SALT LAKE CITY — From being one of the best playing his position these days, to sliding over on occasion to shooting guard, to knocking down more treys, it seems as simple as 1-2-3.
In actuality, pinpointing precisely why the Jazz's Deron Williams has thrived as much as he has lately is more complicated.
Explanations can be dissected and debated ad nauseam.
What shouldn't be disputed, though, is the assertion that Williams has his game on. Because in this case, numbers don't lie.
Three straight games with 30 or more points, one with a season-high 34, and three straight games with 50 percent or better shooting. At least 21 points in 10 of his last 11 games. A 25.7 points-per-game scoring average during that span, and an 8-3 record in that stretch.
"He's been sensational, really," coach Jerry Sloan said.
"I'd have to say this is as good as I have ever seen him play," Sloan added after Utah beat Golden State last Monday night to improve to 18-8. "He's playing terrific basketball."
It's not the first time this season Sloan has been so effusive in his praise of Williams, whose assists average of 9.8 is down from last season's 10.5 — but whose team-leading scoring average of 23.0 is up by 4.3 points.
And it's not the first time Williams has scored so prolifically; early in 2009, he had five consecutive games with 30-plus points and 50 percent-plus shooting.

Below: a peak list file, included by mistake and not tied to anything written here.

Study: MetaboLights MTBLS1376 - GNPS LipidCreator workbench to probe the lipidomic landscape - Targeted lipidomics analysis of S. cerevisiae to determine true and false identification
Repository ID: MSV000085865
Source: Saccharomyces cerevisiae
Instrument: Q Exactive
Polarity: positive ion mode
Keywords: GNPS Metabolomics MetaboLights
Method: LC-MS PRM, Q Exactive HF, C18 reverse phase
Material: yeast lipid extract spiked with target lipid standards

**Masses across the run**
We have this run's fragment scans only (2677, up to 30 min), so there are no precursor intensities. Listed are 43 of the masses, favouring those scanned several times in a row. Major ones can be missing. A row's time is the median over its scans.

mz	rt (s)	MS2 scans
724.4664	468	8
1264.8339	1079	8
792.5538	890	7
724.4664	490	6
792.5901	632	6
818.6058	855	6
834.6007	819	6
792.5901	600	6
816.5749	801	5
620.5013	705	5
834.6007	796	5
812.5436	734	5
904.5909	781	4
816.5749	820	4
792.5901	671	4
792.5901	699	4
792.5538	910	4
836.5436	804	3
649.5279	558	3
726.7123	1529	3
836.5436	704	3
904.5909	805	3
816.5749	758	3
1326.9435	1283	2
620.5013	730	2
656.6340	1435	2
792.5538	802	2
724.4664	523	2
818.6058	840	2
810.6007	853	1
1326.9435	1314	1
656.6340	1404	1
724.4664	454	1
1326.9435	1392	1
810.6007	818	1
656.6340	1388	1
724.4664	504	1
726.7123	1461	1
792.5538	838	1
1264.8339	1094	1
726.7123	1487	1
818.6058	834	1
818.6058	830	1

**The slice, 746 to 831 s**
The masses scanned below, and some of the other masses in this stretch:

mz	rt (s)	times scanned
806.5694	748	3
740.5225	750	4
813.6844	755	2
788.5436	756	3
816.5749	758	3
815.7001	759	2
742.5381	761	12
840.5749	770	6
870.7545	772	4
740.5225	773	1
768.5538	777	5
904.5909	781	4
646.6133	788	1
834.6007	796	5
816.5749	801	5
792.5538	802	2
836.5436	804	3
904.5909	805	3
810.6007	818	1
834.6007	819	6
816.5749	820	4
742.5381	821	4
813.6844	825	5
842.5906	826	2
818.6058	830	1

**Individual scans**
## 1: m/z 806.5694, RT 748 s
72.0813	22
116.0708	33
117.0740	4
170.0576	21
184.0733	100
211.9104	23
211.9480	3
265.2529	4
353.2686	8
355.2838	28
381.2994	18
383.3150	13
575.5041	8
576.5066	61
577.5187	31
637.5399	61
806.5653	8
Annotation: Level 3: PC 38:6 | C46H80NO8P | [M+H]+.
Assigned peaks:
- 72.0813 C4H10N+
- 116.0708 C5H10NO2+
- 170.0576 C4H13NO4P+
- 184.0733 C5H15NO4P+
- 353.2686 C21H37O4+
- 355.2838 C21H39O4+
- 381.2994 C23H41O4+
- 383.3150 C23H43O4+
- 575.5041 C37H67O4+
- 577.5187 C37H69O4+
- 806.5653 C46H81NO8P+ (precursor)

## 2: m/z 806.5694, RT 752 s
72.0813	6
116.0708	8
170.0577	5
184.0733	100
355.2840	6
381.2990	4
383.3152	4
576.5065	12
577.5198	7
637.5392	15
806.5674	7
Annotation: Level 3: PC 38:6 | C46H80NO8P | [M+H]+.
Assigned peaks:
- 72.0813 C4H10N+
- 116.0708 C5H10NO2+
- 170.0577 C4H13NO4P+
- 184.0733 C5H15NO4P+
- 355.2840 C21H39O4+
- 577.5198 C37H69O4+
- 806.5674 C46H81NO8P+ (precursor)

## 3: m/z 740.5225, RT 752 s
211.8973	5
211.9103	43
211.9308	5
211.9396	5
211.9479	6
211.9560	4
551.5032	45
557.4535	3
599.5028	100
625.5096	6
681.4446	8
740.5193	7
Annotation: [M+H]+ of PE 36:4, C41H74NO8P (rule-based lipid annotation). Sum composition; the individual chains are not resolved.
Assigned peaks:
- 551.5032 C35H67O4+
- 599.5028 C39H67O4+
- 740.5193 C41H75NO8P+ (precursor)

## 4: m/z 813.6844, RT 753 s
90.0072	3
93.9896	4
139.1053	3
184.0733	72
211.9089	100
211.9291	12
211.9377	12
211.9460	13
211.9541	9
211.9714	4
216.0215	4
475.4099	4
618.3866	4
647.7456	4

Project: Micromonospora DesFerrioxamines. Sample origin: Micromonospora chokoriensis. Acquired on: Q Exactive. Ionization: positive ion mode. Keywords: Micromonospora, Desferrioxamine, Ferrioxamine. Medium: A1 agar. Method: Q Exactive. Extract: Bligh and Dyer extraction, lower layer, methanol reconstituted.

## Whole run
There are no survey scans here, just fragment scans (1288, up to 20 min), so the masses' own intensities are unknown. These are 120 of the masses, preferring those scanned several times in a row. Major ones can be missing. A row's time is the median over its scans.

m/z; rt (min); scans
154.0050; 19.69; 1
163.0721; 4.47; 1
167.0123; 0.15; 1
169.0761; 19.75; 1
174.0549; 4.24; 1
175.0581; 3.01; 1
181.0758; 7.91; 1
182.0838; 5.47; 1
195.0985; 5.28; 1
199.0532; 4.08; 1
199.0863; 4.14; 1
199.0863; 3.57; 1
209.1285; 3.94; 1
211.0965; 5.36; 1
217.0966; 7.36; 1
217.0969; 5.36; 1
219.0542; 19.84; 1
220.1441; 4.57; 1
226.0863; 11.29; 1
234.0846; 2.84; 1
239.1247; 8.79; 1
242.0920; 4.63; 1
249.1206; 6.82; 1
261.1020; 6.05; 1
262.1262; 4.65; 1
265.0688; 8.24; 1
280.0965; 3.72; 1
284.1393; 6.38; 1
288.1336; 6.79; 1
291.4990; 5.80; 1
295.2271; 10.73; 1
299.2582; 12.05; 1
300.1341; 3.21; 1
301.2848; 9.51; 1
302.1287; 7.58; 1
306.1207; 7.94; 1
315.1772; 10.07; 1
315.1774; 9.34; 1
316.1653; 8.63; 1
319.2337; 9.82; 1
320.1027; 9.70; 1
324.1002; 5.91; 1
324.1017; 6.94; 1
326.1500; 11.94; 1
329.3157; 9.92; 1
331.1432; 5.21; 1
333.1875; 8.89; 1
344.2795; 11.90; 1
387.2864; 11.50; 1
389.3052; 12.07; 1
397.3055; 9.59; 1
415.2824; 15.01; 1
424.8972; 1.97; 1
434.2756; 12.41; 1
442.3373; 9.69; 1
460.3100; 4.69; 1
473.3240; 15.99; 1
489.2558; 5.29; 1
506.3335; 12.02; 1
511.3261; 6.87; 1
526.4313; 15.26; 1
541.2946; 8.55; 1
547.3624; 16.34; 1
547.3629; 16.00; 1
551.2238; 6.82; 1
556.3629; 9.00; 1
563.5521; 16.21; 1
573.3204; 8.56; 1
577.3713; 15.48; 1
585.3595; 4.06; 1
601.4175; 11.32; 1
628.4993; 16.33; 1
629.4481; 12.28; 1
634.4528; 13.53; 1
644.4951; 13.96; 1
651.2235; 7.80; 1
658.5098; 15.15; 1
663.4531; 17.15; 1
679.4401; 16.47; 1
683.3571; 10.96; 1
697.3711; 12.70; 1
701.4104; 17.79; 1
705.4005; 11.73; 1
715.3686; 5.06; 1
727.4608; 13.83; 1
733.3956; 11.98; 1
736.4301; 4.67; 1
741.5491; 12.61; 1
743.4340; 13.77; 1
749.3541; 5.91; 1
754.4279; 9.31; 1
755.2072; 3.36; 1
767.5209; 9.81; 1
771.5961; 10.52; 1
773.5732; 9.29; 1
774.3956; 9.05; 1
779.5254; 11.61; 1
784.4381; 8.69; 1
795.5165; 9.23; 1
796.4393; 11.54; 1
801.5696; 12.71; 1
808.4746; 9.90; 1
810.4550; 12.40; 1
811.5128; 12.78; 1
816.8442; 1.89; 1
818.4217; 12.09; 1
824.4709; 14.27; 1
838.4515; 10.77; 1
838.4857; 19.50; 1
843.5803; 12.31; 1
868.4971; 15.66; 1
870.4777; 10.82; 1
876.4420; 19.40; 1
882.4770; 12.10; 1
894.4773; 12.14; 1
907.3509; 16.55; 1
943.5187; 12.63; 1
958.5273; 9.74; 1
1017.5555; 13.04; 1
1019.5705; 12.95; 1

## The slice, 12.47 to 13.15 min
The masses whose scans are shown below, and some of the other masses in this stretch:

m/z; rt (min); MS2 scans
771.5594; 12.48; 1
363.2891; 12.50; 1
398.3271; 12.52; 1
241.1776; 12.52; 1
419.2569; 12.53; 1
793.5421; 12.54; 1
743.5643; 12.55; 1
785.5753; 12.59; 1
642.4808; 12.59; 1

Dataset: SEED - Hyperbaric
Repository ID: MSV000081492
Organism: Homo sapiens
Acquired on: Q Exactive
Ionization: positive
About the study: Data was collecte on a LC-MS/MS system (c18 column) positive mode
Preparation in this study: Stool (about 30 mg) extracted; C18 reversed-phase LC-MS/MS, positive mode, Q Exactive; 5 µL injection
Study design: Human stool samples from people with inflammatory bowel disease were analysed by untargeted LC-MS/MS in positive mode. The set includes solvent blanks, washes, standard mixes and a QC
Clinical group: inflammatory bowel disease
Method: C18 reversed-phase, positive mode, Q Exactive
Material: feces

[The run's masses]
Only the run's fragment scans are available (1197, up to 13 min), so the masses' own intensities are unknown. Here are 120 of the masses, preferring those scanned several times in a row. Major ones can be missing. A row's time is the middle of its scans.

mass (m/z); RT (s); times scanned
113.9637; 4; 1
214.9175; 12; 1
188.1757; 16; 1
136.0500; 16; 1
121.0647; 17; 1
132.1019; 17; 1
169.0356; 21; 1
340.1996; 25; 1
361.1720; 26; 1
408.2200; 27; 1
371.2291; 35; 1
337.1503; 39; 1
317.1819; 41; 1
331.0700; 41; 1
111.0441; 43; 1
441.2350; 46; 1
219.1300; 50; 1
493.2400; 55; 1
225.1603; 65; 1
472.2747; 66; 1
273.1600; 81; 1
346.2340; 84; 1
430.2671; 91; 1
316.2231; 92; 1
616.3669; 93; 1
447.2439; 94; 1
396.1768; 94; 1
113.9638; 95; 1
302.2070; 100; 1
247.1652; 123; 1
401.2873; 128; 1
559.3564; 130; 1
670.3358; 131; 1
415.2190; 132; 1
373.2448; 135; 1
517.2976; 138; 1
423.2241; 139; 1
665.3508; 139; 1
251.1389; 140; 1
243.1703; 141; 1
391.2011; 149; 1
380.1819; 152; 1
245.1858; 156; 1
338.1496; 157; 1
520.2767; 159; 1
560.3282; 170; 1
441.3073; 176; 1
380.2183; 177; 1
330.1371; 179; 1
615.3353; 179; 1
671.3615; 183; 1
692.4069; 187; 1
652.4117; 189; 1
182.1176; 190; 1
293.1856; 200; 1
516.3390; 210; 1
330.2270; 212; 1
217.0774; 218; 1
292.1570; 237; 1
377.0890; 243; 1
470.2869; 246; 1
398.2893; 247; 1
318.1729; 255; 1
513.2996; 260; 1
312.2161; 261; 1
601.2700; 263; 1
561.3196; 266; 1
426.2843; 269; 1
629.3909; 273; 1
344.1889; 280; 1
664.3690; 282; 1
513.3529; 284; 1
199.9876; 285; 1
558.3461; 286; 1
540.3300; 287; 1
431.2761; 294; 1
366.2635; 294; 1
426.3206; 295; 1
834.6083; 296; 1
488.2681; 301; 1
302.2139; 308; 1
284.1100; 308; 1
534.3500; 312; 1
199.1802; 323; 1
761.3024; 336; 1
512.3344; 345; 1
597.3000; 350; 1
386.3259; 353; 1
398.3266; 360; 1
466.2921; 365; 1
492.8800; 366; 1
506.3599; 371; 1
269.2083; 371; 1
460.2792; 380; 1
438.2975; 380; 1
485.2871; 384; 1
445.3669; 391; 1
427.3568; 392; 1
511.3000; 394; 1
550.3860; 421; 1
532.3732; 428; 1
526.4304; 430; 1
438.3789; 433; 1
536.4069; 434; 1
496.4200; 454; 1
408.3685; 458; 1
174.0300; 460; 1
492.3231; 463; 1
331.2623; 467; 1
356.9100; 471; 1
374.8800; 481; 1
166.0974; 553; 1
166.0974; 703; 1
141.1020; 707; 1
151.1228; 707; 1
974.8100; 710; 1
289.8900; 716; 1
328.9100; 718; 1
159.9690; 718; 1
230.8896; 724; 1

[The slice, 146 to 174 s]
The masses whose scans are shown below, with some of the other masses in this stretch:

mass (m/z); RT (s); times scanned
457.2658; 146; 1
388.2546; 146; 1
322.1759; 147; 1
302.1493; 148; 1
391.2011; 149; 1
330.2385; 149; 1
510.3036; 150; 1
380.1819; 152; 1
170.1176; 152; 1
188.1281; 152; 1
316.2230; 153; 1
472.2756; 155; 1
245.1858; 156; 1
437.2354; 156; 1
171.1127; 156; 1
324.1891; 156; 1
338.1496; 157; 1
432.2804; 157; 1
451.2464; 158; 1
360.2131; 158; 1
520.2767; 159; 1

But it's just part of the job description, Williams insists.
"I'm just trying to do my part," he said.
"I've had to take a little bit more aggressive approach scoring the basketball this year than I have in the past, and that's what I am doing," Williams added. "I still want to get my teammates the ball, and I'm still a point guard first, but it's necessary on this team for me to score more."
What follows is a closer look at just how he's done that, starting behind the arc:
Hitting more 3s
Through 26 games this season — just less than a third of the 82-game regular season — Williams has attempted 122 3-pointers, a number boosted partly because long-distance shooting big man Mehmet Okur has been out while rehabbing a torn Achilles tendon.
The point guard is on pace to shoot 384 — which would be 125 more than last season's career-high 259.
More recently, though, he's not just putting them up. He's also draining them with improved efficiency.
"He had been talking about just trying to find his 3-point shot, and he's found it — which is the reason he's just knocked his points up (by) like eight or nine," teammate C.J. Miles said. "Instead of going like, 0-for-6 (in a game), now he's 3-for-6."
Starting Dec. 1, to be exact, Williams endured four games in which he went 1-for-6, 1-for-3, 1-for-7 and 0-for-5 on trey tries — 3-for-21 in all, a 14.3 percent clip.
In his last three games, though, Williams has gone 4-for-7, 2-for-4 and 4-for-8 — a 52.6 percent success rate.
"Him finding his jumpshot has really helped him out a lot," Miles said, "and it's helped his game more, because now they can't play off him."
Playing more 2
From his days next to Dee Brown at the University of Illinois to those alongside Milt Palacio and Keith McLeod as a Jazz rookie, and later paired at times with Brevin Knight, Williams hasn't always embraced being told to play some shooting guard.
His sixth NBA season, with veteran Earl Watson as his primary backup, is different.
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